Pulling back the curtain on Microbial Puppet Masters
University of Liverpool scientists took their research to The Royal Society Summer Science Exhibition last week. Each year, the Royal Society throw open their doors to over 10,000 visitors to speak with the country’s top scientists about the latest big topics in research. Just a handful of outstanding research groups and science communicators are selected to showcase their work in new and exciting ways.
The project was a collaboration between researchers at the University of Salford and the University of Liverpool. Together, their BBSRC-funded work investigates bacteriophages (phages), which are viruses that infect bacteria. The team are using a range of molecular approaches to find out how these viruses act as puppet masters to control the way that bacteria behave in lung infections.
Dr Chloe James, who led the University of Salford team, said: “We were honoured to be part of such a prestigious event and to have the opportunity to throw light on such an awesome area of research that is really taking off right now. Bacteriophages have been in a perpetual evolutionary dance with their bacterial hosts for millions of years. Some are being developed as antibacterial therapies, but others can form cooperative partnerships with the bacteria they infect. Our research is pulling back the curtains on a set of phages that make bacteria more able to survive in the body and cause disease.”
The team worked with immersive artists, Paul Miller and Richard England, to create 'VR-AIRWAYS' an immersive journey through a diseased lung, magnifying the microbial communities that inhabit the airways of people with cystic fibrosis. They also partnered up with the University of Salford’s Morson Maker Space, a unique digital fabrication lab, to create giant interactive models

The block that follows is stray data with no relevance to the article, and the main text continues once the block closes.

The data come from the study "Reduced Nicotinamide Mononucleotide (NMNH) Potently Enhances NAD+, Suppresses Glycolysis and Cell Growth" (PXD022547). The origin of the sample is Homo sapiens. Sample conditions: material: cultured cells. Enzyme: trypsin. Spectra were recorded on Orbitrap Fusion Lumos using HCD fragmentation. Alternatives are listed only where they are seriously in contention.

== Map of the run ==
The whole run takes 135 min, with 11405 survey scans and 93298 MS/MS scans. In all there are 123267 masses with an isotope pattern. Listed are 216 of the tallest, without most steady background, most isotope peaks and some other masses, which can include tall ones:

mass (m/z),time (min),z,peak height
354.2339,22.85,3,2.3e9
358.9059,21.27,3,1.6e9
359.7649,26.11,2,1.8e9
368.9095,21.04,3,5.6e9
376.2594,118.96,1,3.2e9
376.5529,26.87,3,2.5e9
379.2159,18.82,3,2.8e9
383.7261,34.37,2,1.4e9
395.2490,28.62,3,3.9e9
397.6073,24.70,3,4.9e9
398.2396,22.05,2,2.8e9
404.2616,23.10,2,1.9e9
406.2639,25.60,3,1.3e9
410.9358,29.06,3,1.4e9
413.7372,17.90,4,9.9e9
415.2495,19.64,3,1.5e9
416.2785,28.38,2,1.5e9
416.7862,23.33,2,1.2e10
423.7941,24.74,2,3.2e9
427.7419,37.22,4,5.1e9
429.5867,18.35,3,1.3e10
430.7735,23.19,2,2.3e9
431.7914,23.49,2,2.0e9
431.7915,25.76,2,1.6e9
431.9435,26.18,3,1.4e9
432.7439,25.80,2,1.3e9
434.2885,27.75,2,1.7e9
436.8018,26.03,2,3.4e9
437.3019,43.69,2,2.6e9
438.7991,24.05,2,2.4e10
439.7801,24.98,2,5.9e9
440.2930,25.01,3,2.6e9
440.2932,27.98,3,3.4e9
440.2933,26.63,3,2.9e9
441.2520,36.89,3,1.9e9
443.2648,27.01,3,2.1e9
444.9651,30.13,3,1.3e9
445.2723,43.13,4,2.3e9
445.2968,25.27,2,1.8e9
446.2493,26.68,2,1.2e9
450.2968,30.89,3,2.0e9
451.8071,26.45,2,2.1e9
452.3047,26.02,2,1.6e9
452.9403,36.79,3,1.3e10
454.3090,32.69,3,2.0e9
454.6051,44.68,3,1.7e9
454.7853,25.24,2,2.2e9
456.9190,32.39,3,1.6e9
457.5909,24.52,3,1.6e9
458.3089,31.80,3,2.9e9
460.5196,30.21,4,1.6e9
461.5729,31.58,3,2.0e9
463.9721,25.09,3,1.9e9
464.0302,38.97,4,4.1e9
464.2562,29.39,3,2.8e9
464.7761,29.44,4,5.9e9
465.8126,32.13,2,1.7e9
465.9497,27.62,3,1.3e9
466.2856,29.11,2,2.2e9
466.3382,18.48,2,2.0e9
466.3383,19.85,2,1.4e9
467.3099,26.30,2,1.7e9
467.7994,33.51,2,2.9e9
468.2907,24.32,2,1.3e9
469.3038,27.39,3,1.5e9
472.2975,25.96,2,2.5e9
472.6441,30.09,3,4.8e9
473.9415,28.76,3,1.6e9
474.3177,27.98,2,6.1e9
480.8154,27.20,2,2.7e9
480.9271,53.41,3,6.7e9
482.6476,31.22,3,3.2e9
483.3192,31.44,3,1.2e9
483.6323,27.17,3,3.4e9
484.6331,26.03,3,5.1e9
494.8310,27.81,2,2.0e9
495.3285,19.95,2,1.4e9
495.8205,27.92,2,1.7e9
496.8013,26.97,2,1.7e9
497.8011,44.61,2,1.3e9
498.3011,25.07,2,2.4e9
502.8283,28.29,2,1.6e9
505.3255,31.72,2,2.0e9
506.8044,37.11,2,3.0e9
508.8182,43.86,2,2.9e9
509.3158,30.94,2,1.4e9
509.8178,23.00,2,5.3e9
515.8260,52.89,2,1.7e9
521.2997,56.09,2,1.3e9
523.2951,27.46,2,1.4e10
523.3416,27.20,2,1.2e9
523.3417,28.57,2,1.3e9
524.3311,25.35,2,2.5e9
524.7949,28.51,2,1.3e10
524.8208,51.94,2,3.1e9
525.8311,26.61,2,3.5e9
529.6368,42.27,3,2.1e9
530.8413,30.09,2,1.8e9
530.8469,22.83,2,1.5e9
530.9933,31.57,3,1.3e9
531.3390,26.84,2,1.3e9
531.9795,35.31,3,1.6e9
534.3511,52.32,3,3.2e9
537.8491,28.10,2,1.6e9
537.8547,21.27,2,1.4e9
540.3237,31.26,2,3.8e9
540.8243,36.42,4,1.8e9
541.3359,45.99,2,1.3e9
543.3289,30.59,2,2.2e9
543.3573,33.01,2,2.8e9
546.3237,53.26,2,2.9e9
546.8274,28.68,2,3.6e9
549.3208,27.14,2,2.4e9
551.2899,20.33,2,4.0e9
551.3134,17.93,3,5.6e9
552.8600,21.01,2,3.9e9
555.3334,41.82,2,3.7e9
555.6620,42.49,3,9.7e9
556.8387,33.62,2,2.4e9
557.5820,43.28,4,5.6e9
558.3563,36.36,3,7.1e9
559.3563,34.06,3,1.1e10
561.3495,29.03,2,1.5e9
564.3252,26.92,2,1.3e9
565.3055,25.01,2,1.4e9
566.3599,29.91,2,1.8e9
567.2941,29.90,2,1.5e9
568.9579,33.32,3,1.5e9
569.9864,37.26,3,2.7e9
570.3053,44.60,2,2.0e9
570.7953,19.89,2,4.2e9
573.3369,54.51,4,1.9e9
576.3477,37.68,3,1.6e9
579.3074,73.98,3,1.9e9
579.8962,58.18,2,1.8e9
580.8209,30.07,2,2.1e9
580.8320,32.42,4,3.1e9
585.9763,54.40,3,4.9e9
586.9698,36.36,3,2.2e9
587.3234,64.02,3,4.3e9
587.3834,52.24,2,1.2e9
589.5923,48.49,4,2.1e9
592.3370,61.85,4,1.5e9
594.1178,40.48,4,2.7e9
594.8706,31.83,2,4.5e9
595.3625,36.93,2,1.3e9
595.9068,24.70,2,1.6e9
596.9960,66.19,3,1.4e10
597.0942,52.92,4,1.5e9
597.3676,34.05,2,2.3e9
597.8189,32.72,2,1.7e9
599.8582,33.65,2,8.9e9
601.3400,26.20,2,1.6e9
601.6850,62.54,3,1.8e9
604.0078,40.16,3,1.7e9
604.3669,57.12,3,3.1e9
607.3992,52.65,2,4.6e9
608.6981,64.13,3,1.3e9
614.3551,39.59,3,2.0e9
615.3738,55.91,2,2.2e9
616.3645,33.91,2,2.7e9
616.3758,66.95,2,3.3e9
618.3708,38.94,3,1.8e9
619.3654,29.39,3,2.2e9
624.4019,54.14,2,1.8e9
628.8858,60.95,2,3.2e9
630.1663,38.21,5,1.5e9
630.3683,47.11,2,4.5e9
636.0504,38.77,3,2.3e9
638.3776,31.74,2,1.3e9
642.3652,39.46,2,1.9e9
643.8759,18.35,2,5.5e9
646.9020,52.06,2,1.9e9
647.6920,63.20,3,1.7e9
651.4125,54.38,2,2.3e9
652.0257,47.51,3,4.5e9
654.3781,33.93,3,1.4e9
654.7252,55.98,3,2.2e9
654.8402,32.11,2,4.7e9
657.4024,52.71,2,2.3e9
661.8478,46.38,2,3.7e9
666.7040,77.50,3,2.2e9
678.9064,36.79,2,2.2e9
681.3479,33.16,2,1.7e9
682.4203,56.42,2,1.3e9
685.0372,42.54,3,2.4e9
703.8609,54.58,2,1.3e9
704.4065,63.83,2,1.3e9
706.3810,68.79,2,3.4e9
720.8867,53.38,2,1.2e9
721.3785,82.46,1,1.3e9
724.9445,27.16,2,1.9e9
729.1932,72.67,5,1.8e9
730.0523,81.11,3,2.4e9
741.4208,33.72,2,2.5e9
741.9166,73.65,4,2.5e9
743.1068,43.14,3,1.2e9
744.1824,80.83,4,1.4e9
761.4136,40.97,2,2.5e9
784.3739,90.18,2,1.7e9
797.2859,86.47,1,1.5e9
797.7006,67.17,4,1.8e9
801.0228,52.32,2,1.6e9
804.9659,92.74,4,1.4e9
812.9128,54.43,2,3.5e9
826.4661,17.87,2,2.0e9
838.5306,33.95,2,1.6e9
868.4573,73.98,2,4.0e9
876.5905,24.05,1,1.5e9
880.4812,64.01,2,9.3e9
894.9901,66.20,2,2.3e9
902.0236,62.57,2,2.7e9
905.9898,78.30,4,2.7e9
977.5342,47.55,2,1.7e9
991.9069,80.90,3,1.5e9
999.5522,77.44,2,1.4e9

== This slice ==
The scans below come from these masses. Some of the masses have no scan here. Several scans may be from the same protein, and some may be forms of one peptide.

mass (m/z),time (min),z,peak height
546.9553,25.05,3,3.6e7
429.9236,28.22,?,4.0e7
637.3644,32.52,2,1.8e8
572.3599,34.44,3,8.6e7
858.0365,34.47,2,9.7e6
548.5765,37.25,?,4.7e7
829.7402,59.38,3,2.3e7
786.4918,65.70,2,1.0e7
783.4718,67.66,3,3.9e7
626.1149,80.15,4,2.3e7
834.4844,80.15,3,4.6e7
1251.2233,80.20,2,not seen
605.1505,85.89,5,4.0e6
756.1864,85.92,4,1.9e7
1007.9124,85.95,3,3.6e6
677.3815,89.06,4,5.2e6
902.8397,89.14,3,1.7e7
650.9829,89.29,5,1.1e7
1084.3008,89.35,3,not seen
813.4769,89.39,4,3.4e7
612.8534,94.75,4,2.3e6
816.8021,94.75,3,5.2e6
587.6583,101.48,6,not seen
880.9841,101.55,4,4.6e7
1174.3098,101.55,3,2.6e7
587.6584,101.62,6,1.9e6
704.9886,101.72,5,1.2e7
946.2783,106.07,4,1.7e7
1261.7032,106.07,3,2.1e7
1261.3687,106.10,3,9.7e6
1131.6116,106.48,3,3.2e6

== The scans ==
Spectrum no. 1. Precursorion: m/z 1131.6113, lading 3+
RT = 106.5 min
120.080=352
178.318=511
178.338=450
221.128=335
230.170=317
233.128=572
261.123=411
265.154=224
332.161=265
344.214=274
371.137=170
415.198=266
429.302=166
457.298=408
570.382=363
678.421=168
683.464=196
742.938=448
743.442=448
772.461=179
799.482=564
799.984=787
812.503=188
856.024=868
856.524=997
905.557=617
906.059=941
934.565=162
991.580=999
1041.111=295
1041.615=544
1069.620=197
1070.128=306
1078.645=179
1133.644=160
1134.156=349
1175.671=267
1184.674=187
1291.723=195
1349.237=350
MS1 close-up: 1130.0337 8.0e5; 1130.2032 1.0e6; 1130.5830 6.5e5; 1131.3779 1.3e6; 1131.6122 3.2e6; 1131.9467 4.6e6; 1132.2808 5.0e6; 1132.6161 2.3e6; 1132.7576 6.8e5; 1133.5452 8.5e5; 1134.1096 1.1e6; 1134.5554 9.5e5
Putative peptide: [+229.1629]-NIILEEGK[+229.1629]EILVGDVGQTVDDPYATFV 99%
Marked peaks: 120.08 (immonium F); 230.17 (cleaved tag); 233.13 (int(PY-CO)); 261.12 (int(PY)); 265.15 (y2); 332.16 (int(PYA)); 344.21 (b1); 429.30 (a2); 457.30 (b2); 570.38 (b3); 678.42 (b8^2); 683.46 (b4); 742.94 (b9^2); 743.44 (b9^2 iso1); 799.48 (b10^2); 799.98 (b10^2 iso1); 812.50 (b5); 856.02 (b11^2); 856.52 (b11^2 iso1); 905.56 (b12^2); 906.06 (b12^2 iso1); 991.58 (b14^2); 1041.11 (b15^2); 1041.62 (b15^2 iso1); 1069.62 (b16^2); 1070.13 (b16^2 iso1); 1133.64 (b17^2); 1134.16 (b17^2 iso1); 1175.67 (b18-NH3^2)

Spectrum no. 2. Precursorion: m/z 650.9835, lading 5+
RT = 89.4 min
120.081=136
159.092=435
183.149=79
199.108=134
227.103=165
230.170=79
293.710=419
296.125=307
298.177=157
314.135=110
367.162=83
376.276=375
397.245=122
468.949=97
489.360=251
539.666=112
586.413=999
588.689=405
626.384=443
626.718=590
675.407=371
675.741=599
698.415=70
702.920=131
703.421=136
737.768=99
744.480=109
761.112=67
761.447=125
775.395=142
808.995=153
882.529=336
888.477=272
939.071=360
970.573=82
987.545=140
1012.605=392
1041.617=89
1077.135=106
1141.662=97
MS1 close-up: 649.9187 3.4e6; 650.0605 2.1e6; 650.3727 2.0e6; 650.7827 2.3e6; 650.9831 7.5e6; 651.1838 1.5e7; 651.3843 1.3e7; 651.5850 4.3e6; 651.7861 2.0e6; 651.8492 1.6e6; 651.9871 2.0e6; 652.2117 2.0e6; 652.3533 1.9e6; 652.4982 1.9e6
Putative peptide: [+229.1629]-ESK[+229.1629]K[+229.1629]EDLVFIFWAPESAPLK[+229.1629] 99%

Dr Heather Allison, who led the University of Liverpool team, commented: “I was extremely excited to talk about phages, our hands on demonstrations and our virtual reality experience let visitors really understand that bacteria get viral infections, too – and sometimes these infections results in obtaining superpowers.”
Dr Jo Fothergill, University of Liverpool added: “It was a privilege to be part of this exhibit and communicate about the different roles of phages from contributing superpowers to the bacteria to a potential therapy to combat antimicrobial resistance. It’s such a fascinating area and there’s still so much we don’t understand. The virtual reality journey into the lung was fantastic, an opportunity to see our research come to life before our eyes!”
A team of 21 researchers from both Salford and Liverpool attended the Summer Science event to talk about the different ways that they ae working with bacteriophages, The diverse team included Undergraduates, PhD students, Postdoctoral researchers, and Lecturers.
Dr James added: “I love working with others at the boundaries of science and art. It really makes you think about how your research is perceived by others and why it is important. We were excited to see peoples’ reactions when they saw up close what happens when phages infect bacteria. A better understanding of these interactions could lead to new ideas about how we manage bacterial infections. This is crucial in the face of the growing global crisis of antimicrobial resistance."
More information about the Microbial Puppet Masters exhibit and research can be found on their website.